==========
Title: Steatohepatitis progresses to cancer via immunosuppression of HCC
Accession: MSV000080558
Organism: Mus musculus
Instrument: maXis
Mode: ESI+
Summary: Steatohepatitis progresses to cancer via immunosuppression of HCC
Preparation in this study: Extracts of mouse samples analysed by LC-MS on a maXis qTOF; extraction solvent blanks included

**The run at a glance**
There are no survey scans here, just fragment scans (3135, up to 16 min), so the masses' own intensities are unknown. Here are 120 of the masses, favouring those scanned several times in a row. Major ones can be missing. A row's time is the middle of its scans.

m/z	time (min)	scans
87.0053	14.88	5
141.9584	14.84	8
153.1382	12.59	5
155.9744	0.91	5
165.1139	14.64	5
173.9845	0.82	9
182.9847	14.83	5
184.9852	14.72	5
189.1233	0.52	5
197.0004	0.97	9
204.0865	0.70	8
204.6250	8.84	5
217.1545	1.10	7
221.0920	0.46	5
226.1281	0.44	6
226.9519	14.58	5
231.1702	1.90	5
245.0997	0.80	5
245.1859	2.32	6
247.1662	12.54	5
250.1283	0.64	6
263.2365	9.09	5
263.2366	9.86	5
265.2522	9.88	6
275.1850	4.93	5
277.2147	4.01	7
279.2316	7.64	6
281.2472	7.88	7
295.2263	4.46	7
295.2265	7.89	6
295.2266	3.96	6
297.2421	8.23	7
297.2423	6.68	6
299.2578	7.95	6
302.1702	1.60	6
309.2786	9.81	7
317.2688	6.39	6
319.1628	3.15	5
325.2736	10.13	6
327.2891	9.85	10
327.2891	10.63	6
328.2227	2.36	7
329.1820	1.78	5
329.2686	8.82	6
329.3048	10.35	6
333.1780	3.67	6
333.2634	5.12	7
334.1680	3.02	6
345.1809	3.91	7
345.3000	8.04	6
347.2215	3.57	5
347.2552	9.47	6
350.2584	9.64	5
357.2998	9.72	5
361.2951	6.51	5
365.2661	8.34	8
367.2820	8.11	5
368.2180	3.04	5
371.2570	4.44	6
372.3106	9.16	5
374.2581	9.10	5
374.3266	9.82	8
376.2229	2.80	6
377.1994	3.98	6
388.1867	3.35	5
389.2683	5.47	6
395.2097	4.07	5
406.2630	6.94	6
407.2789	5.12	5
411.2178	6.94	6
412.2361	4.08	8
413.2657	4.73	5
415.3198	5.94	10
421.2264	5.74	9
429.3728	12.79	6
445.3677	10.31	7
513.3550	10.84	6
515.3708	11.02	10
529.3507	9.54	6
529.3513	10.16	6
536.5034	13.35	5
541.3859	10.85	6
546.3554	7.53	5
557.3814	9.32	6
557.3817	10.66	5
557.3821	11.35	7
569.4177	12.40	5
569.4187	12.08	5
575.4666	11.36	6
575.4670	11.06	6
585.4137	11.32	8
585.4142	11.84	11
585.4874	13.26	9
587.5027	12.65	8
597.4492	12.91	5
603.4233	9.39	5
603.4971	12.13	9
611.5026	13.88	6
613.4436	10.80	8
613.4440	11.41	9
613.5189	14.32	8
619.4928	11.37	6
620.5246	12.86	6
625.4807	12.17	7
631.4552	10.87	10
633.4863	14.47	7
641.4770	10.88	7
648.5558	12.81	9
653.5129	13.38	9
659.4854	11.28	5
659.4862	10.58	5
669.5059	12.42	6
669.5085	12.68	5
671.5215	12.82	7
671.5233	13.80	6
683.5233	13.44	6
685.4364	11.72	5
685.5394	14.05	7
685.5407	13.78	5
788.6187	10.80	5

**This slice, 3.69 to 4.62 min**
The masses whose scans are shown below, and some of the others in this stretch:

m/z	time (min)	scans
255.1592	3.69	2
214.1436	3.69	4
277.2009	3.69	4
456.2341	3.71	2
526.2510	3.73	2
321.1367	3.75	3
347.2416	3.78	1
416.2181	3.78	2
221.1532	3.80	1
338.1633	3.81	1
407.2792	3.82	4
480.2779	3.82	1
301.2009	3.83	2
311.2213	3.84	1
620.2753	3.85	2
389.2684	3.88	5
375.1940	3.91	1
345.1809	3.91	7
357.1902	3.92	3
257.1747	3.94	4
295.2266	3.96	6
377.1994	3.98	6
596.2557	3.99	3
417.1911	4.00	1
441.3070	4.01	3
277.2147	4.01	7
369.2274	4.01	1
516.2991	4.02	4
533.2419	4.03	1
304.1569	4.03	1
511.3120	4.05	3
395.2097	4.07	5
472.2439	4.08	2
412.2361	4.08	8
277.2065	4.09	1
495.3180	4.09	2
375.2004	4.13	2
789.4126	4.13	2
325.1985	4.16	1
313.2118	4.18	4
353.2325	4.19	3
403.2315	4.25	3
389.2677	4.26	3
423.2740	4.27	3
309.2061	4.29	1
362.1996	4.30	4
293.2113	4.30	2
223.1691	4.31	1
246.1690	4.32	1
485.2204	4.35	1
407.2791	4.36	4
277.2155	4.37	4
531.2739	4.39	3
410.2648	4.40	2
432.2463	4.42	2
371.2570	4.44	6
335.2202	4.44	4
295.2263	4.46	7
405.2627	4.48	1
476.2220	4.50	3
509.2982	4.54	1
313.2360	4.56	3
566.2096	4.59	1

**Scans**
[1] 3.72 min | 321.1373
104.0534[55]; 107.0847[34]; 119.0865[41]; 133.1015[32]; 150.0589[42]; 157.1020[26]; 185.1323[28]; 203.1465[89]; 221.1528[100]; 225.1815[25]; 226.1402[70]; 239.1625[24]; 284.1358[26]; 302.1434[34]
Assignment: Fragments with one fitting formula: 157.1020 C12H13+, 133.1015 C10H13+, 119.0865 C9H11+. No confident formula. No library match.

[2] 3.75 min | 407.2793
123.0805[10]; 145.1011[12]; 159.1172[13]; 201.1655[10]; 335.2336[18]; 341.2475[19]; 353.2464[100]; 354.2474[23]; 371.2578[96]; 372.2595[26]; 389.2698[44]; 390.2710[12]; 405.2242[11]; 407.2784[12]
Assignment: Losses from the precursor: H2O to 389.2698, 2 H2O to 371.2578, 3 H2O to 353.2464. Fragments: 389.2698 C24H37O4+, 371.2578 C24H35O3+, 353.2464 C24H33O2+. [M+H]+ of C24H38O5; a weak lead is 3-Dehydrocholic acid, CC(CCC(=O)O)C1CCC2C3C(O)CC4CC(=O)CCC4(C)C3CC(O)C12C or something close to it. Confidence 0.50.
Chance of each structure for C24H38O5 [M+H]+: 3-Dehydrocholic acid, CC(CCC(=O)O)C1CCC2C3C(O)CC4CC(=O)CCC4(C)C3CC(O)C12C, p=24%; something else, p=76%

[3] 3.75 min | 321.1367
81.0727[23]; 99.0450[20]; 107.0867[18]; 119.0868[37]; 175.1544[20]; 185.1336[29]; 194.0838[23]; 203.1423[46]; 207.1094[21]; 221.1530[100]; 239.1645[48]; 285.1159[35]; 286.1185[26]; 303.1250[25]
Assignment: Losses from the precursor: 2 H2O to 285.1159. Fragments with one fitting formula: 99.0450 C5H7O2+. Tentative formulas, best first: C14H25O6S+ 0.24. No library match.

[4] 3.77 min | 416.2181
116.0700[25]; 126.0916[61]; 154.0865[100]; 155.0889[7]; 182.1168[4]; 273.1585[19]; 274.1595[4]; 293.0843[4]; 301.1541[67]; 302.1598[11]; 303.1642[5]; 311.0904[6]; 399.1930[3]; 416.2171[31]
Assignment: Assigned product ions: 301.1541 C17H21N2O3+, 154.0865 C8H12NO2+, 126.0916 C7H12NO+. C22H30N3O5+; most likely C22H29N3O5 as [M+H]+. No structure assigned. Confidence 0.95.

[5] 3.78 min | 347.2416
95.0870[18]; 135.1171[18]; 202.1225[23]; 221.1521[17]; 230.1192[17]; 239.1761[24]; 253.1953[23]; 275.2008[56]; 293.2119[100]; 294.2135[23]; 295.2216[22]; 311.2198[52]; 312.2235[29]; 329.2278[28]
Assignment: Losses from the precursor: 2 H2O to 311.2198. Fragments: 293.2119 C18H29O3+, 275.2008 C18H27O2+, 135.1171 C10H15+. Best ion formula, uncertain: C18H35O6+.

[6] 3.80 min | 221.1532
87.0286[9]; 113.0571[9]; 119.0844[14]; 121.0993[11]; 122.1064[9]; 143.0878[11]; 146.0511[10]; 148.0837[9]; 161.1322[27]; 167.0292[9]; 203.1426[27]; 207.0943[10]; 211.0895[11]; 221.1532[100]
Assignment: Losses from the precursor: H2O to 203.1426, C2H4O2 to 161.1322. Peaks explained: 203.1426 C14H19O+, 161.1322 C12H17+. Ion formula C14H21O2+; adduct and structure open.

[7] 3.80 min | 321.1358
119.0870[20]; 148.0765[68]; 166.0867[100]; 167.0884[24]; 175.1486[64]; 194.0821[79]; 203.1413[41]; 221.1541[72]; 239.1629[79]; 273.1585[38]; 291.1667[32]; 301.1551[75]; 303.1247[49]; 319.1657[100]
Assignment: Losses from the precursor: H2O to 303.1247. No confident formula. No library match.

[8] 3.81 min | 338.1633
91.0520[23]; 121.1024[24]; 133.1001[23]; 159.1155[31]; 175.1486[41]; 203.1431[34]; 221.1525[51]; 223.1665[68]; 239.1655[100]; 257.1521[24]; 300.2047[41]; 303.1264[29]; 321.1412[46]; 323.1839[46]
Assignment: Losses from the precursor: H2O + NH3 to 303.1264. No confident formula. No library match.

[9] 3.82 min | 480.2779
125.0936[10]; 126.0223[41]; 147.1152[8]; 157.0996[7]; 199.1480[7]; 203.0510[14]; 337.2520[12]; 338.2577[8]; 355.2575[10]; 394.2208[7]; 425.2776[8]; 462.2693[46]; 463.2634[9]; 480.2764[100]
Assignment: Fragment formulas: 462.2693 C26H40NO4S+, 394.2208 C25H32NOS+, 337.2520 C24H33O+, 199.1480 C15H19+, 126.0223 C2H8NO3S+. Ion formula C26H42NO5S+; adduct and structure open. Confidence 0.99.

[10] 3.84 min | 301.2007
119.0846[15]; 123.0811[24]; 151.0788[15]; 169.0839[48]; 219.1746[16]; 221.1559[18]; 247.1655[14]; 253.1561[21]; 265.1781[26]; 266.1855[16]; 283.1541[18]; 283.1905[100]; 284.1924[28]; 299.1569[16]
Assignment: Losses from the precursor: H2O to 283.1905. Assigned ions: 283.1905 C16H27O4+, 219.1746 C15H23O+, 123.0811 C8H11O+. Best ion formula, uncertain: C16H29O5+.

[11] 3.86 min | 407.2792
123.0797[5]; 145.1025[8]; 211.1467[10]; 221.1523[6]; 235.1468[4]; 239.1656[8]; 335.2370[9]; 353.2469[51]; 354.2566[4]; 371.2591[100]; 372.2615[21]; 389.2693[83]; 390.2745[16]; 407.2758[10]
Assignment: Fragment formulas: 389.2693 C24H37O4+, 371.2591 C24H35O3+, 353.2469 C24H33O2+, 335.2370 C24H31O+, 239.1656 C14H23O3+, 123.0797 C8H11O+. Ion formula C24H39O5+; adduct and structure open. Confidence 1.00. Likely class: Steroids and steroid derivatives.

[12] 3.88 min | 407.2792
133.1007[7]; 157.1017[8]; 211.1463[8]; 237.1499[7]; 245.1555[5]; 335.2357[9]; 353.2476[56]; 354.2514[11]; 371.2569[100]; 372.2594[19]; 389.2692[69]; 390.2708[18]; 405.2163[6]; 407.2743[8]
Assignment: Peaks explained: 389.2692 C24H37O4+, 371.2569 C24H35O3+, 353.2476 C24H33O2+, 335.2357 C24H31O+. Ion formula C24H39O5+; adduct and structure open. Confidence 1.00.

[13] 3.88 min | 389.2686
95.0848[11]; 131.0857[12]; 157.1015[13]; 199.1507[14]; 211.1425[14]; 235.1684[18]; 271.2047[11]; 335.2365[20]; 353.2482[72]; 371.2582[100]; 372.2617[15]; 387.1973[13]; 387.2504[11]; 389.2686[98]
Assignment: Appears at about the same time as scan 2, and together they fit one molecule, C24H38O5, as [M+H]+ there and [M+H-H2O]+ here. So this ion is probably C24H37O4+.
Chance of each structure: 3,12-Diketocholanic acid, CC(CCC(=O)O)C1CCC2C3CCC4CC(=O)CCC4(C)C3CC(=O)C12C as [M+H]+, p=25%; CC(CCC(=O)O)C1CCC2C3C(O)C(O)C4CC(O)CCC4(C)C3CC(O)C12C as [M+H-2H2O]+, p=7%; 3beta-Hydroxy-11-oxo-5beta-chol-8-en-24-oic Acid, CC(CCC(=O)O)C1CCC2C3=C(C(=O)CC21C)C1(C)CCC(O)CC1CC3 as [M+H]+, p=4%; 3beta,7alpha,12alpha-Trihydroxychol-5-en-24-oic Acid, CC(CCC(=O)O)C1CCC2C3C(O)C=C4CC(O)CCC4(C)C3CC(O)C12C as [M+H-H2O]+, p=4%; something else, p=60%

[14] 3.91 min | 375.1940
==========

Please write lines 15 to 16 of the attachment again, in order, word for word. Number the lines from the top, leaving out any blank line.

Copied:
165.1139	14.64	5
173.9845	0.82	9